Minneapolis mayor asks protesters to end encampment
Minneapolis — Minneapolis Mayor Betsy Hodges asked those protesting the shooting of a black man by a city police officer to end their encampment outside a local police precinct, saying Monday that the group’s ongoing campfires are hurting air quality and barricades are blocking access for emergency vehicles.
Protesters have maintained a presence outside the 4th Precinct since Jamar Clark, 24, was shot Nov. 15 in a confrontation with police and died a day later. They’ve vowed to stay until authorities meet their demands, which include the release of video of Clark’s shooting. The incident is being investigated, and one of the officers involved was recently named in a lawsuit for allegedly using excessive force during an arrest four years ago.
Also Monday, prosecutors said they plan to announce charges against four men who were arrested in connection with a Nov. 23 shooting at the protest site that left five black men injured.
U.S. Rep. Keith Ellison and other local community leaders joined Hodges on Monday in asking for protesters to end their demonstration. Hodges said the campfires are making the air harmful to children and older people in the neighborhood who have respiratory problems. She also said barricades that have closed a portion of the street are impeding access for emergency vehicles and snowplows.
But some protesters plan to stand their ground. Wesley Martin, 18, who was injured in the Nov. 23 shooting, was among roughly two dozen people at the encampment Monday morning. He said city officials can do what they want, but protesters aren’t leaving.
“They can have the street. We can take the sidewalk,” he said. “To be honest, we’re not going nowhere.”
The four men arrested after the shooting of protesters are ages 27, 26, 23 and 21. Three are white and the fourth is Asian.
A search warrant says one of the men called an old high school friend who is a Mankato police officer and confessed to the shootings. The documents say the 23-year-old man told the officer he and some friends went to the protest to livestream it. The altercation broke out when protesters tried to escort the men away from the demonstration.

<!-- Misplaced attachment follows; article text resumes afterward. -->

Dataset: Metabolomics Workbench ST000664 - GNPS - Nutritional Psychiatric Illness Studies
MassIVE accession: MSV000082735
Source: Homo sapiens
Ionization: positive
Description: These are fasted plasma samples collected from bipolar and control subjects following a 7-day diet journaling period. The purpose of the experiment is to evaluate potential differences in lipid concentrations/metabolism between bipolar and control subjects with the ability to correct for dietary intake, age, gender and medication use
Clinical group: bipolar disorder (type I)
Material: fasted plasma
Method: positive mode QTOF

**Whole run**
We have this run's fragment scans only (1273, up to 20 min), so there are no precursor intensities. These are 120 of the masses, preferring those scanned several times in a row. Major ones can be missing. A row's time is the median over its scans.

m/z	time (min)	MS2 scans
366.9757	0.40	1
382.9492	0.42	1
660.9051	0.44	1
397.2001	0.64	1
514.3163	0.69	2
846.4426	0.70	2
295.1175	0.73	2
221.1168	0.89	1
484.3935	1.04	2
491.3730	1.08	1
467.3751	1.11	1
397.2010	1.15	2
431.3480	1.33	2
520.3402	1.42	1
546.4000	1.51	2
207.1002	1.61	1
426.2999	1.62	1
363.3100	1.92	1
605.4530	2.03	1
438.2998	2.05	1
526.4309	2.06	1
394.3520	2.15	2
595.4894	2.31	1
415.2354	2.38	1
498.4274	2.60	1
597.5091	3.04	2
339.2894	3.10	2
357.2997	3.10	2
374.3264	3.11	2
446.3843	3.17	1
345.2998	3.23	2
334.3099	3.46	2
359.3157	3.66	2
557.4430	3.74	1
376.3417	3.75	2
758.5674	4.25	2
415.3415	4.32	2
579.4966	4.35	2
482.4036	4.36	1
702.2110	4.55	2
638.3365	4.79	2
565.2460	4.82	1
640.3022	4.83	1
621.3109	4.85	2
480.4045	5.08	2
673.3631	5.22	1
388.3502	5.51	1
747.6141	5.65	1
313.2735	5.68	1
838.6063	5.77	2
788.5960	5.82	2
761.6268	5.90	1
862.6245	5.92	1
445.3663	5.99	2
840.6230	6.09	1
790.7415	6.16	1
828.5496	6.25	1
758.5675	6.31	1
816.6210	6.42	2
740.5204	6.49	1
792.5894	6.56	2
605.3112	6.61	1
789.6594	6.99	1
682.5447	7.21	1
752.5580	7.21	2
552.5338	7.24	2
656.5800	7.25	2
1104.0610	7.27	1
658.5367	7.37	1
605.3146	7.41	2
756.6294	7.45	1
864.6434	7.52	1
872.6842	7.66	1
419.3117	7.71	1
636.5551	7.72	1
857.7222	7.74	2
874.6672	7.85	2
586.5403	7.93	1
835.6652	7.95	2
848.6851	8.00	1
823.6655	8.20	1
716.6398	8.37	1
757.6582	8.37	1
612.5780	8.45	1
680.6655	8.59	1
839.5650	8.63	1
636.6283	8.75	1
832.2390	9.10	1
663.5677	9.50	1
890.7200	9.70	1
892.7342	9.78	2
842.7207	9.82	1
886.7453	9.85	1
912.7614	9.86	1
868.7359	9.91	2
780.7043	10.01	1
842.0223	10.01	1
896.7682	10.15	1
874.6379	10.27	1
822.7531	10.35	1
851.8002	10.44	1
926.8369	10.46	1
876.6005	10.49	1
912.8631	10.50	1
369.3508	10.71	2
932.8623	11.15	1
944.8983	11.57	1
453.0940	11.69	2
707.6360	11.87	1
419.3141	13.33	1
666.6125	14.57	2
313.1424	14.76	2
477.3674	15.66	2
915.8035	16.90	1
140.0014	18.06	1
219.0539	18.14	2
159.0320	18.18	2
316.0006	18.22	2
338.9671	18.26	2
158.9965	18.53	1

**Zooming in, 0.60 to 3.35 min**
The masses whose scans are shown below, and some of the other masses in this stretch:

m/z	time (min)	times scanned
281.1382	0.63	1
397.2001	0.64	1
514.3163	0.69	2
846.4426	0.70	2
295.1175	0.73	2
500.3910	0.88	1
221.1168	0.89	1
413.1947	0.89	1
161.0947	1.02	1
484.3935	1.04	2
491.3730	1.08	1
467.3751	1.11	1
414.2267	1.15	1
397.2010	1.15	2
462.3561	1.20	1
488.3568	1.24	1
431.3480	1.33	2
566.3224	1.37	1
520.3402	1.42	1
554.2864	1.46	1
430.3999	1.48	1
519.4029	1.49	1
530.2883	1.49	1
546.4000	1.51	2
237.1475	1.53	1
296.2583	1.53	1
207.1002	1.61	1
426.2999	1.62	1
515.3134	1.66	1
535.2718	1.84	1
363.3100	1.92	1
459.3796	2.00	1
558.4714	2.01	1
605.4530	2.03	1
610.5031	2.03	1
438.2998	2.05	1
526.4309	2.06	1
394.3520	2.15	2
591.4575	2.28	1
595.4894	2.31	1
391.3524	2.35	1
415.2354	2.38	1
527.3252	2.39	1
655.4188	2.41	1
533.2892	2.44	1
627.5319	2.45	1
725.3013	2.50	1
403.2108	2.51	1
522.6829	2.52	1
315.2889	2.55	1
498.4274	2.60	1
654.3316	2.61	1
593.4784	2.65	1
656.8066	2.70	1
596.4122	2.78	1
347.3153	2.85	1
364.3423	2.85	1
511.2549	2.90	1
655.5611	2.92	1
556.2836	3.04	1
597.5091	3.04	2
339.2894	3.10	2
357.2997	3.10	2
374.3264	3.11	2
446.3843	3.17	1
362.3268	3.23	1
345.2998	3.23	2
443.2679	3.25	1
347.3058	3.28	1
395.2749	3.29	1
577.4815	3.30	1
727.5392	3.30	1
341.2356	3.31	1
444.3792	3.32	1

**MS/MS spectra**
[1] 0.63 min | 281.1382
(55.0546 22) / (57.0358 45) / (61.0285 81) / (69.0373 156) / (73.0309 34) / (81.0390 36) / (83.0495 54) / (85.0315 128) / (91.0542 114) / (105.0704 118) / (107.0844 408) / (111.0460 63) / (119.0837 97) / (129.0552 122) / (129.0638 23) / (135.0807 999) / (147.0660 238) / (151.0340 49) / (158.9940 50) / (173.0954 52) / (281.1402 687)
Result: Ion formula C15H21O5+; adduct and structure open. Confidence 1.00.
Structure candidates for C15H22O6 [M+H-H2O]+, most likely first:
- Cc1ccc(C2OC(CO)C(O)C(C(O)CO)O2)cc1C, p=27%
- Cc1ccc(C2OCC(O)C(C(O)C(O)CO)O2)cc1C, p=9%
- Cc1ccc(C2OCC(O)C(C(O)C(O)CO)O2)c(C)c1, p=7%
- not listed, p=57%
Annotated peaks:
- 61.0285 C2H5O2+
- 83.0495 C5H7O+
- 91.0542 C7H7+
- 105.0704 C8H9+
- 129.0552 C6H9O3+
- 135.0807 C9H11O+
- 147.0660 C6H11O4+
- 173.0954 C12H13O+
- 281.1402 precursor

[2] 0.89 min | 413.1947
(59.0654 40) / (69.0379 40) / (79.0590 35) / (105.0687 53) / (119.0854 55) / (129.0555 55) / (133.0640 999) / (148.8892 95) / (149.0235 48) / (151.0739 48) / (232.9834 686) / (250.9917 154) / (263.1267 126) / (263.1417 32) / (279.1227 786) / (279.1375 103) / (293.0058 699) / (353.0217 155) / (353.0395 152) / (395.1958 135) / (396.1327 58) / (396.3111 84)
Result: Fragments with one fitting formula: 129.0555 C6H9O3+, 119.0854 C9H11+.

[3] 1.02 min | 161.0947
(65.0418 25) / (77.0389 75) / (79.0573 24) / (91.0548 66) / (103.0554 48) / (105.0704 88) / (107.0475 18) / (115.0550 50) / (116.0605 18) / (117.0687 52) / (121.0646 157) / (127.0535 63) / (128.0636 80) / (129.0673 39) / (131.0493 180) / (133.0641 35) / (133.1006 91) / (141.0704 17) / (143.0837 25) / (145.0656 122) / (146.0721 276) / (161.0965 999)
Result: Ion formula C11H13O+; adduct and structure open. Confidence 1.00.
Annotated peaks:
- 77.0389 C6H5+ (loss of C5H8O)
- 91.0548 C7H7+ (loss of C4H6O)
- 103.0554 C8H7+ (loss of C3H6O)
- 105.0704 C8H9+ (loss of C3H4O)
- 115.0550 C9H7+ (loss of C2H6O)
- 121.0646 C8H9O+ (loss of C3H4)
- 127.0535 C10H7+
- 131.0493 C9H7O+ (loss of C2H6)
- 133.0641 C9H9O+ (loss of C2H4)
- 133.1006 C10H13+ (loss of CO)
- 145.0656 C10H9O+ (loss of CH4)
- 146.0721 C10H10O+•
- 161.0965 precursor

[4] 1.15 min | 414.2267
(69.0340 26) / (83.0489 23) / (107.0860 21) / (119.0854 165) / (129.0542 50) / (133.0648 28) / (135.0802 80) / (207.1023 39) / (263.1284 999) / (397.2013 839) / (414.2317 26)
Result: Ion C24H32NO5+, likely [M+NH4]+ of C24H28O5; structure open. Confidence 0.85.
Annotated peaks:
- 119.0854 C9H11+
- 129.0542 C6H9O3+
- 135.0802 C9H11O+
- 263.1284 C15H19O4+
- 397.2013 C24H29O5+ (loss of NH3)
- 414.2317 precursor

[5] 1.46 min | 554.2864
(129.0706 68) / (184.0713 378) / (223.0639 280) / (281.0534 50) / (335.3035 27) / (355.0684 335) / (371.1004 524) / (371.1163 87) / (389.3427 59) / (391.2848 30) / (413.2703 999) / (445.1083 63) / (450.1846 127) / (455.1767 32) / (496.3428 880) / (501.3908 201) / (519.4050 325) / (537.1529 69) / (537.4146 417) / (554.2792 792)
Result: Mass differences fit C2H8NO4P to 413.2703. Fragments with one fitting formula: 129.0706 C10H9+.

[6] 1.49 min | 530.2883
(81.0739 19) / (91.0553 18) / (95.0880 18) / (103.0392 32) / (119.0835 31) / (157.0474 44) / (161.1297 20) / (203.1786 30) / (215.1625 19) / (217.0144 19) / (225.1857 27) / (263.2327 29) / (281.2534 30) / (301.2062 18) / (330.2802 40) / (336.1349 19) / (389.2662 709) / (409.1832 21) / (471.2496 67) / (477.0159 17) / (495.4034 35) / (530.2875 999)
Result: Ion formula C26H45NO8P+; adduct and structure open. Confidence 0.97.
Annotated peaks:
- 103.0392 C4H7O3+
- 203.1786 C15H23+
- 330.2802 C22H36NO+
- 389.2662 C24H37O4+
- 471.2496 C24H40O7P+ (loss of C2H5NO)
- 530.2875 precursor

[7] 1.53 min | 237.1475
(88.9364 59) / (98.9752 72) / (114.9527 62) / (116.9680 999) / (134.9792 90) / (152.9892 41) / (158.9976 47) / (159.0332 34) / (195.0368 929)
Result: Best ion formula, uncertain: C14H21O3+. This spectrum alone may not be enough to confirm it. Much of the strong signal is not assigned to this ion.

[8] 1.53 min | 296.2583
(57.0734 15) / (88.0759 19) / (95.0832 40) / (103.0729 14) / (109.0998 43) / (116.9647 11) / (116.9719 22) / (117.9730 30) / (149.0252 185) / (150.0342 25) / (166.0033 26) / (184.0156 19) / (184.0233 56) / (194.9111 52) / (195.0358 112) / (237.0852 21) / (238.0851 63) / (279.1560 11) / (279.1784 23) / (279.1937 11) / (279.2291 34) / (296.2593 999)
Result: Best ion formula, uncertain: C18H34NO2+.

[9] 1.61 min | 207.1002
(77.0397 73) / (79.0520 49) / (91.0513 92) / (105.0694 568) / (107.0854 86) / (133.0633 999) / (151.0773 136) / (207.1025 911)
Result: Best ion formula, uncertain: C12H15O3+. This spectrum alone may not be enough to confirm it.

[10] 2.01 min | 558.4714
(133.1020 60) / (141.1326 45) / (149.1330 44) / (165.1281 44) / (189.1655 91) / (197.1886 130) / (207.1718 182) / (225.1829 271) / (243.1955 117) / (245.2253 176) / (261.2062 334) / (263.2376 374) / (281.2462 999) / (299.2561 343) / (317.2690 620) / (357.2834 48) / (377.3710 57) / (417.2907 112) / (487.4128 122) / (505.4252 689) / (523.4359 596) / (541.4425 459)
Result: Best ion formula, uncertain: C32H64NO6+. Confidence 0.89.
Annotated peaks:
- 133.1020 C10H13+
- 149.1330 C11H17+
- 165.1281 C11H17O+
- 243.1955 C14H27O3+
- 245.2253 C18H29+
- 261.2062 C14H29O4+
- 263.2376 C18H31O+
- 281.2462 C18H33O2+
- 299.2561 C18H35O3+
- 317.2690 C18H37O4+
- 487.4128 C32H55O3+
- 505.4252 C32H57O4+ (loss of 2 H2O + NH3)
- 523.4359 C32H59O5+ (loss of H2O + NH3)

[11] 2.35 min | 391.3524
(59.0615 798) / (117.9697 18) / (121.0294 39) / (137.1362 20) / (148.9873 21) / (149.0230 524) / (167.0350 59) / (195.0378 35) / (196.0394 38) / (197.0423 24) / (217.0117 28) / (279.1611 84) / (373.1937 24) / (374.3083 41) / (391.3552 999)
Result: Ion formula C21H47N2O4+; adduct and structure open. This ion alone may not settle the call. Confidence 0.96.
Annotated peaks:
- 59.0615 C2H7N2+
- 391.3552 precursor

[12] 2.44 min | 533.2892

Clark, 24, died in a confrontation with police who were responding to an assault call in which Clark was a suspect. Police say they arrived to find him interfering with paramedics trying to treat an injured woman. They say a scuffle followed and Clark was shot once in the head.
Some community members have alleged Clark was handcuffed when he was shot, which police have disputed. An attorney for one of the officers says Clark was not handcuffed, was trying to get an officer’s weapon and “had manual control” of the gun when he was shot. No other gun was found at the scene.
The state Bureau of Criminal Apprehension, which is investigating the case, says handcuffs were found at the scene but it isn’t clear whether Clark was cuffed at the time of the shooting. A federal civil rights investigation is also underway.
One of the officers involved was sued just 10 days before Clark’s death, for allegedly using excessive force during an arrest four years ago.
The lawsuit alleges that Dustin Schwarze, who was working as a Richfield police officer, used a stun gun on a passenger in a vehicle that was pulled over by Richfield officers in December 2011. It also accuses Schwarze of threatening to beat that passenger and another if they exited the vehicle.
Two other officers and the city of Richfield also are named in the lawsuit, which gained media attention when it was moved from Hennepin County District Court to U.S. District Court last week. Daniel Kurtz, an attorney for Schwarze, said the plaintiff in the 2011 traffic stop had kicked an officer in the face, and the officers used reasonable force to arrest him.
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